Global HR Programs Increasingly Aligned with Corp. Strategy

May 26, 2010 ( – A new Ernst & Young study finds that global firms are increasingly pursuing HR issues in a way that helps them execute their business strategy and drive revenue.

The report said strategic HR initiatives are increasingly focused on boosting employee engagement by building in flexibility to address the needs of today’s diverse pool of talent.

More than half (63%) of respondents say their current talent management programs are aligned to the business strategy and continue to be proactively modified to reflect changes in the direction of the company. A separate analysis of the data shows that the group with better alignment had significantly higher financial performance [a 20% higher annual return on equity (ROE) over a five-year period] than those that did not.

“An organization’s commitment to executing its strategy effectively is directly related to its ability to attract, retain and develop talent,” said Bill Leisy, a Principal with Ernst & Young LLP’s Performance & Reward practice and an author of the report, in a news release. “Global organizations must understand the needs and motivations of their people in order to provide opportunities that not only appeal to different generations and cultures, but help the company retain the necessary skills and competencies it will need to emerge stronger down the road.”

Only 32% of respondents say all the components of their talent management programs are integrated on a global, enterprise-wide scale versus 20% who only integrate their programs regionally, 18% by business unit, and 24% who do not integrate their programs at all.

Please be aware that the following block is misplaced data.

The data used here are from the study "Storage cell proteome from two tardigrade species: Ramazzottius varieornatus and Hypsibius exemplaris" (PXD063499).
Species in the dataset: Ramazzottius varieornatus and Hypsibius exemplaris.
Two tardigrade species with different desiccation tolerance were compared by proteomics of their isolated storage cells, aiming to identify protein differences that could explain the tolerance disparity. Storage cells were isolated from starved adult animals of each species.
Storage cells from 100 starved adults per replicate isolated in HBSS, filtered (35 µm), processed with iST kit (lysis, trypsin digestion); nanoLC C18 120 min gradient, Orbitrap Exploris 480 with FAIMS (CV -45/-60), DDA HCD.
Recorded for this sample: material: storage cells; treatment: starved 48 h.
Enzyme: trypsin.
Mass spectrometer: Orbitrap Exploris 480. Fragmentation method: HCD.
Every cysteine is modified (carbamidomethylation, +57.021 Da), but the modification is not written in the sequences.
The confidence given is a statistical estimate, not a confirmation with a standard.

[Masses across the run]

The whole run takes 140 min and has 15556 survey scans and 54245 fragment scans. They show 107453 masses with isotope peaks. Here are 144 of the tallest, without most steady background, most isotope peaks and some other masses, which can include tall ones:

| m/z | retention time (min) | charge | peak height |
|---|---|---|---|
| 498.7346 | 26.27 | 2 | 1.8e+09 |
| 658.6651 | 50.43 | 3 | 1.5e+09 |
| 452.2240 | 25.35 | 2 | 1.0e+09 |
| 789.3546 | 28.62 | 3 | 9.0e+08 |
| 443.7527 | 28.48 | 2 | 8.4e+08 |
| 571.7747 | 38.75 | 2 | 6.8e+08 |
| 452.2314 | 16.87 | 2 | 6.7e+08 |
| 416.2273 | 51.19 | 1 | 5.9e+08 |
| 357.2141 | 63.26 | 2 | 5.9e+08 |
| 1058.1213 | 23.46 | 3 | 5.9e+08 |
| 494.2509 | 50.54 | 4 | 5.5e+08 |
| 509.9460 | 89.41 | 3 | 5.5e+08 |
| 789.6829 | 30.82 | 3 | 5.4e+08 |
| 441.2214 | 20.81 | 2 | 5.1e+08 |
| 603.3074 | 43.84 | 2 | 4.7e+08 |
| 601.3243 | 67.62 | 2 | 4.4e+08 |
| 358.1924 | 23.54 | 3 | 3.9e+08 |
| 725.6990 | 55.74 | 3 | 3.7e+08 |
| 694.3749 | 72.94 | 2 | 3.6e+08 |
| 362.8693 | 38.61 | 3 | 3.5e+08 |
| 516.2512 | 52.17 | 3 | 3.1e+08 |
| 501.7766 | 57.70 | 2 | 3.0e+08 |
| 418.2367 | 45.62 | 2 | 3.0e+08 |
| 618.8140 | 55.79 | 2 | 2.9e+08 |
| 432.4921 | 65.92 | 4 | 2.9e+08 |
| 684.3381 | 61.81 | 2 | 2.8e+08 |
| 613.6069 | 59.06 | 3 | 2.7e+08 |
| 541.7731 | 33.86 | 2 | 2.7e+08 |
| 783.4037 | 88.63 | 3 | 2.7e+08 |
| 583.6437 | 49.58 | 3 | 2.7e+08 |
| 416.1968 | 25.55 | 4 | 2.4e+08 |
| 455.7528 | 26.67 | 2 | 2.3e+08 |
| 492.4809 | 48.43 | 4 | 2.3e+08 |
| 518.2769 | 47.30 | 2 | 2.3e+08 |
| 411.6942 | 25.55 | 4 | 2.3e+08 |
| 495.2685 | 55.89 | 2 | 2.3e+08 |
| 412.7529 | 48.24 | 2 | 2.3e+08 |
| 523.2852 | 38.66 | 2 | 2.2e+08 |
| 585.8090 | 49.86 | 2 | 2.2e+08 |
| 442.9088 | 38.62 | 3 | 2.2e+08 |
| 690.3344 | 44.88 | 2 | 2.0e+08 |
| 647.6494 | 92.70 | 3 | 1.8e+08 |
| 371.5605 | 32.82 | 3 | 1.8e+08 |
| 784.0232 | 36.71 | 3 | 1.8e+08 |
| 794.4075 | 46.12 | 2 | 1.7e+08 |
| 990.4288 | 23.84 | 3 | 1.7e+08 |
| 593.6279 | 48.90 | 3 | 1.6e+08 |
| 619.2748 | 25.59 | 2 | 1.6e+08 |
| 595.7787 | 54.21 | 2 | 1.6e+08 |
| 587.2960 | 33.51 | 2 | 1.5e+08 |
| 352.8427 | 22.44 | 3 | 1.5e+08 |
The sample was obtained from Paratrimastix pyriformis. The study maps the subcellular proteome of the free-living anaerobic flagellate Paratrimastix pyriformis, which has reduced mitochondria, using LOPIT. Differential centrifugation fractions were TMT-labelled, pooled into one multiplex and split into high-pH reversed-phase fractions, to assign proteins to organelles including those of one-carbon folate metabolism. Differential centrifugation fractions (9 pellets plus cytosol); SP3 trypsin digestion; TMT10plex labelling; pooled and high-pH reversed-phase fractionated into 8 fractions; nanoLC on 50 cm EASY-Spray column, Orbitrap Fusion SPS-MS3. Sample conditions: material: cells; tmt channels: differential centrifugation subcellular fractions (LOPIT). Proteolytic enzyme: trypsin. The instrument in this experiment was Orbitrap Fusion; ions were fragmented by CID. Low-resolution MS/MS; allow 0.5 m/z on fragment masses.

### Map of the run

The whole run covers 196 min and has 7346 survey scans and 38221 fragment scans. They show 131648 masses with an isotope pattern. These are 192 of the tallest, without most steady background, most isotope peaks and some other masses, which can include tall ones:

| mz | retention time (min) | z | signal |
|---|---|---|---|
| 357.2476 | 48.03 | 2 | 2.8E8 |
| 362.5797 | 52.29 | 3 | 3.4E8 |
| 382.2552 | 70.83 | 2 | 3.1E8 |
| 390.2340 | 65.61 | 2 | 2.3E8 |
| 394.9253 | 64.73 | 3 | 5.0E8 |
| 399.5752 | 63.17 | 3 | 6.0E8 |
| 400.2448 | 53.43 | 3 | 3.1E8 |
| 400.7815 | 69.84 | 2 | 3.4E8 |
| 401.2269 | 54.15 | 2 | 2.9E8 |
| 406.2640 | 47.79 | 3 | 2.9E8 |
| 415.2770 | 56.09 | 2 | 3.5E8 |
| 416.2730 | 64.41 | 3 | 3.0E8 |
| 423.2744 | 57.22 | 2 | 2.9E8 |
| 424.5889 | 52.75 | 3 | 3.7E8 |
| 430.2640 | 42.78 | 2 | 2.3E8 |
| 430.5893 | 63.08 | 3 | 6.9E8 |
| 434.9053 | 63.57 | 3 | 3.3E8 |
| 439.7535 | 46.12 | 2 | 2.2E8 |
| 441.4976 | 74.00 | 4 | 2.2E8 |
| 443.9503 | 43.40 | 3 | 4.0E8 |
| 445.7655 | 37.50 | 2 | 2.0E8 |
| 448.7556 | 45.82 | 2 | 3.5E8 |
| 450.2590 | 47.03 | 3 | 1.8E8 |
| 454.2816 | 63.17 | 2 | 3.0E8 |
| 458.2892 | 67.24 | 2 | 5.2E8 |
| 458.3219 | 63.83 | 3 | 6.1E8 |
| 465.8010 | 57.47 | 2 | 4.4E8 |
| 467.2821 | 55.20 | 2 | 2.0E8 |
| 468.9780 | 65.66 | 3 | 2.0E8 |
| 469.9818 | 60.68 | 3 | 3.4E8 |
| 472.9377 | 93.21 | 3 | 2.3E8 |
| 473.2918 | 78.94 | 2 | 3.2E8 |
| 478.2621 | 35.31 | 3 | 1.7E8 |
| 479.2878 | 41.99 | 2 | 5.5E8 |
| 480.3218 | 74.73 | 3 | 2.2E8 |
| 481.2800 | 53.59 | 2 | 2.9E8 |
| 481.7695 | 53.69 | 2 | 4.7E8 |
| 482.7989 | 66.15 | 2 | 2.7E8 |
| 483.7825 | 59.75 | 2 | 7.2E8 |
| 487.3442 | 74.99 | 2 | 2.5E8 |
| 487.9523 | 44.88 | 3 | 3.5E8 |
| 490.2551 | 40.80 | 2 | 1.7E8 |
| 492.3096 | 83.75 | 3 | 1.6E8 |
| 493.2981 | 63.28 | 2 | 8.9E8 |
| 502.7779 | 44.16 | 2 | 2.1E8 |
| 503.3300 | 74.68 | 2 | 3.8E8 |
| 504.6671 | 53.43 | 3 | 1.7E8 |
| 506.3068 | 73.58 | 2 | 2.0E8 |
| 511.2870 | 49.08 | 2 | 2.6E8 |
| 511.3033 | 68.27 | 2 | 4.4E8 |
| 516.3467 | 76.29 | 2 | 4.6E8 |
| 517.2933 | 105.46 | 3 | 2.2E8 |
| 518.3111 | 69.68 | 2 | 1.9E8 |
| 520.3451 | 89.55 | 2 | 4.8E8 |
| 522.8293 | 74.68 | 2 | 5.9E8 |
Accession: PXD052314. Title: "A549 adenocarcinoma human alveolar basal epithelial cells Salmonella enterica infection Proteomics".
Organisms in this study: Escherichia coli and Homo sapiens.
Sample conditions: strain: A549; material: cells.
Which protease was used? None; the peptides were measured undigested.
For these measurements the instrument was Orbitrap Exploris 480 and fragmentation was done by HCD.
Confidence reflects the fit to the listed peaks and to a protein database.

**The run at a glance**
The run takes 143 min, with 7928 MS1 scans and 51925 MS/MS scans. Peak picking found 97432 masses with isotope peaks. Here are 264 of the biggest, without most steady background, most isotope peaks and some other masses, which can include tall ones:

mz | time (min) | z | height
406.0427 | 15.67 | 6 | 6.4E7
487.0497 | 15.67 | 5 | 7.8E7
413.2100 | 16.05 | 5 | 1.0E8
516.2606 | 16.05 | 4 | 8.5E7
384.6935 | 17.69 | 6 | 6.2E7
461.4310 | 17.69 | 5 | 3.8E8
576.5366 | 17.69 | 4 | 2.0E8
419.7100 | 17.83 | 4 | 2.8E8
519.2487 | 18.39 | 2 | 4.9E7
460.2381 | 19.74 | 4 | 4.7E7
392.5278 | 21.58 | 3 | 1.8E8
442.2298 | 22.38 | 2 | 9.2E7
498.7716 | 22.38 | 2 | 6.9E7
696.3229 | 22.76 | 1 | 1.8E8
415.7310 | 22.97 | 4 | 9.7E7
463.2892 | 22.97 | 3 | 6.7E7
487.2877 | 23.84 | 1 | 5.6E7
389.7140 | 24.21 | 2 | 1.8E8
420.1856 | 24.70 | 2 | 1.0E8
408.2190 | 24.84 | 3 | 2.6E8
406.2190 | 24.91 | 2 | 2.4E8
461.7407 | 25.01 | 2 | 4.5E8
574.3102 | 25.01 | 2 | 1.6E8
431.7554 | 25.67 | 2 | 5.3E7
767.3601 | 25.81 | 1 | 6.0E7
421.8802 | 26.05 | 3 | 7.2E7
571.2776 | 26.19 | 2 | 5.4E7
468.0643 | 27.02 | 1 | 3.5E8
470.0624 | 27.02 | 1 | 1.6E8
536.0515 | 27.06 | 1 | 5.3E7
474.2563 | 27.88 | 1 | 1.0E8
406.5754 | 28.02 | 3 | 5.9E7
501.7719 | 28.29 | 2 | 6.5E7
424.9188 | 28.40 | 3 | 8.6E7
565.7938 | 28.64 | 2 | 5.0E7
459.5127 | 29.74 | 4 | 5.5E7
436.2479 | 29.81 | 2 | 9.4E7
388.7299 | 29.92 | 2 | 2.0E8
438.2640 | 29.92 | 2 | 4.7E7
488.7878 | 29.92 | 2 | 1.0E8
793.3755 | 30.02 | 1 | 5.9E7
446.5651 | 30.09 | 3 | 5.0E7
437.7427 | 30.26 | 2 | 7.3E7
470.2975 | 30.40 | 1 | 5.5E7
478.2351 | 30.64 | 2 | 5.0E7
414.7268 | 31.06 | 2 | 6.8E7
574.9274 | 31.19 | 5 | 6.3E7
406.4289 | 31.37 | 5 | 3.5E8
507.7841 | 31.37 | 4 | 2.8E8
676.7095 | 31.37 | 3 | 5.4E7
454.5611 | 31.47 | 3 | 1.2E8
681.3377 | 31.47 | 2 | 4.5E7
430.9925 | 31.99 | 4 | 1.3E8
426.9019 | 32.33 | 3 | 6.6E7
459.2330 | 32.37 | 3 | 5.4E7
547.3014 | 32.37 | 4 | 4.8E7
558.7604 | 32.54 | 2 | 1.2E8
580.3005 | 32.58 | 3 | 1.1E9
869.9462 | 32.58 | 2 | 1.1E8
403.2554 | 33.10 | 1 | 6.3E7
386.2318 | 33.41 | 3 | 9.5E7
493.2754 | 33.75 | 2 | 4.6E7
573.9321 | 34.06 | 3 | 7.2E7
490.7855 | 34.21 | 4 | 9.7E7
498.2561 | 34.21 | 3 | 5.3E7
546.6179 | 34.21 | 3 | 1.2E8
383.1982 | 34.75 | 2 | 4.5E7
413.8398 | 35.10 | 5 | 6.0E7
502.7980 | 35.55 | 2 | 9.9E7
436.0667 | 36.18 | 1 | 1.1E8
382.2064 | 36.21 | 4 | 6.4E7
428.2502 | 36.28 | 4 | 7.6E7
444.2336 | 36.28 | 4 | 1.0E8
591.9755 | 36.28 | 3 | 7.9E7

The survey of corporate executives found that the top three talent management initiatives respondents plan to implement include:

  • Building their internal talent pipeline to fill critical future needs (64%);
  • Understanding and coordinating global talent resources to fill key positions (33%); and 
  • Offering flexible work strategies such as job sharing, telecommuting, flex hours, and phased-in retirement (31%).

The one common element shared by all executives polled was the concern over future gaps in talent among both technical (28%) and middle management (26%) positions, Ernst & Young found.

The report, Managing today’s global workforce:  elevating talent management to improve business is based on a survey of more than 340 global CEOs, CFOs, COOs, and Vice Presidents of Human Resources from Fortune 1000 companies around the world.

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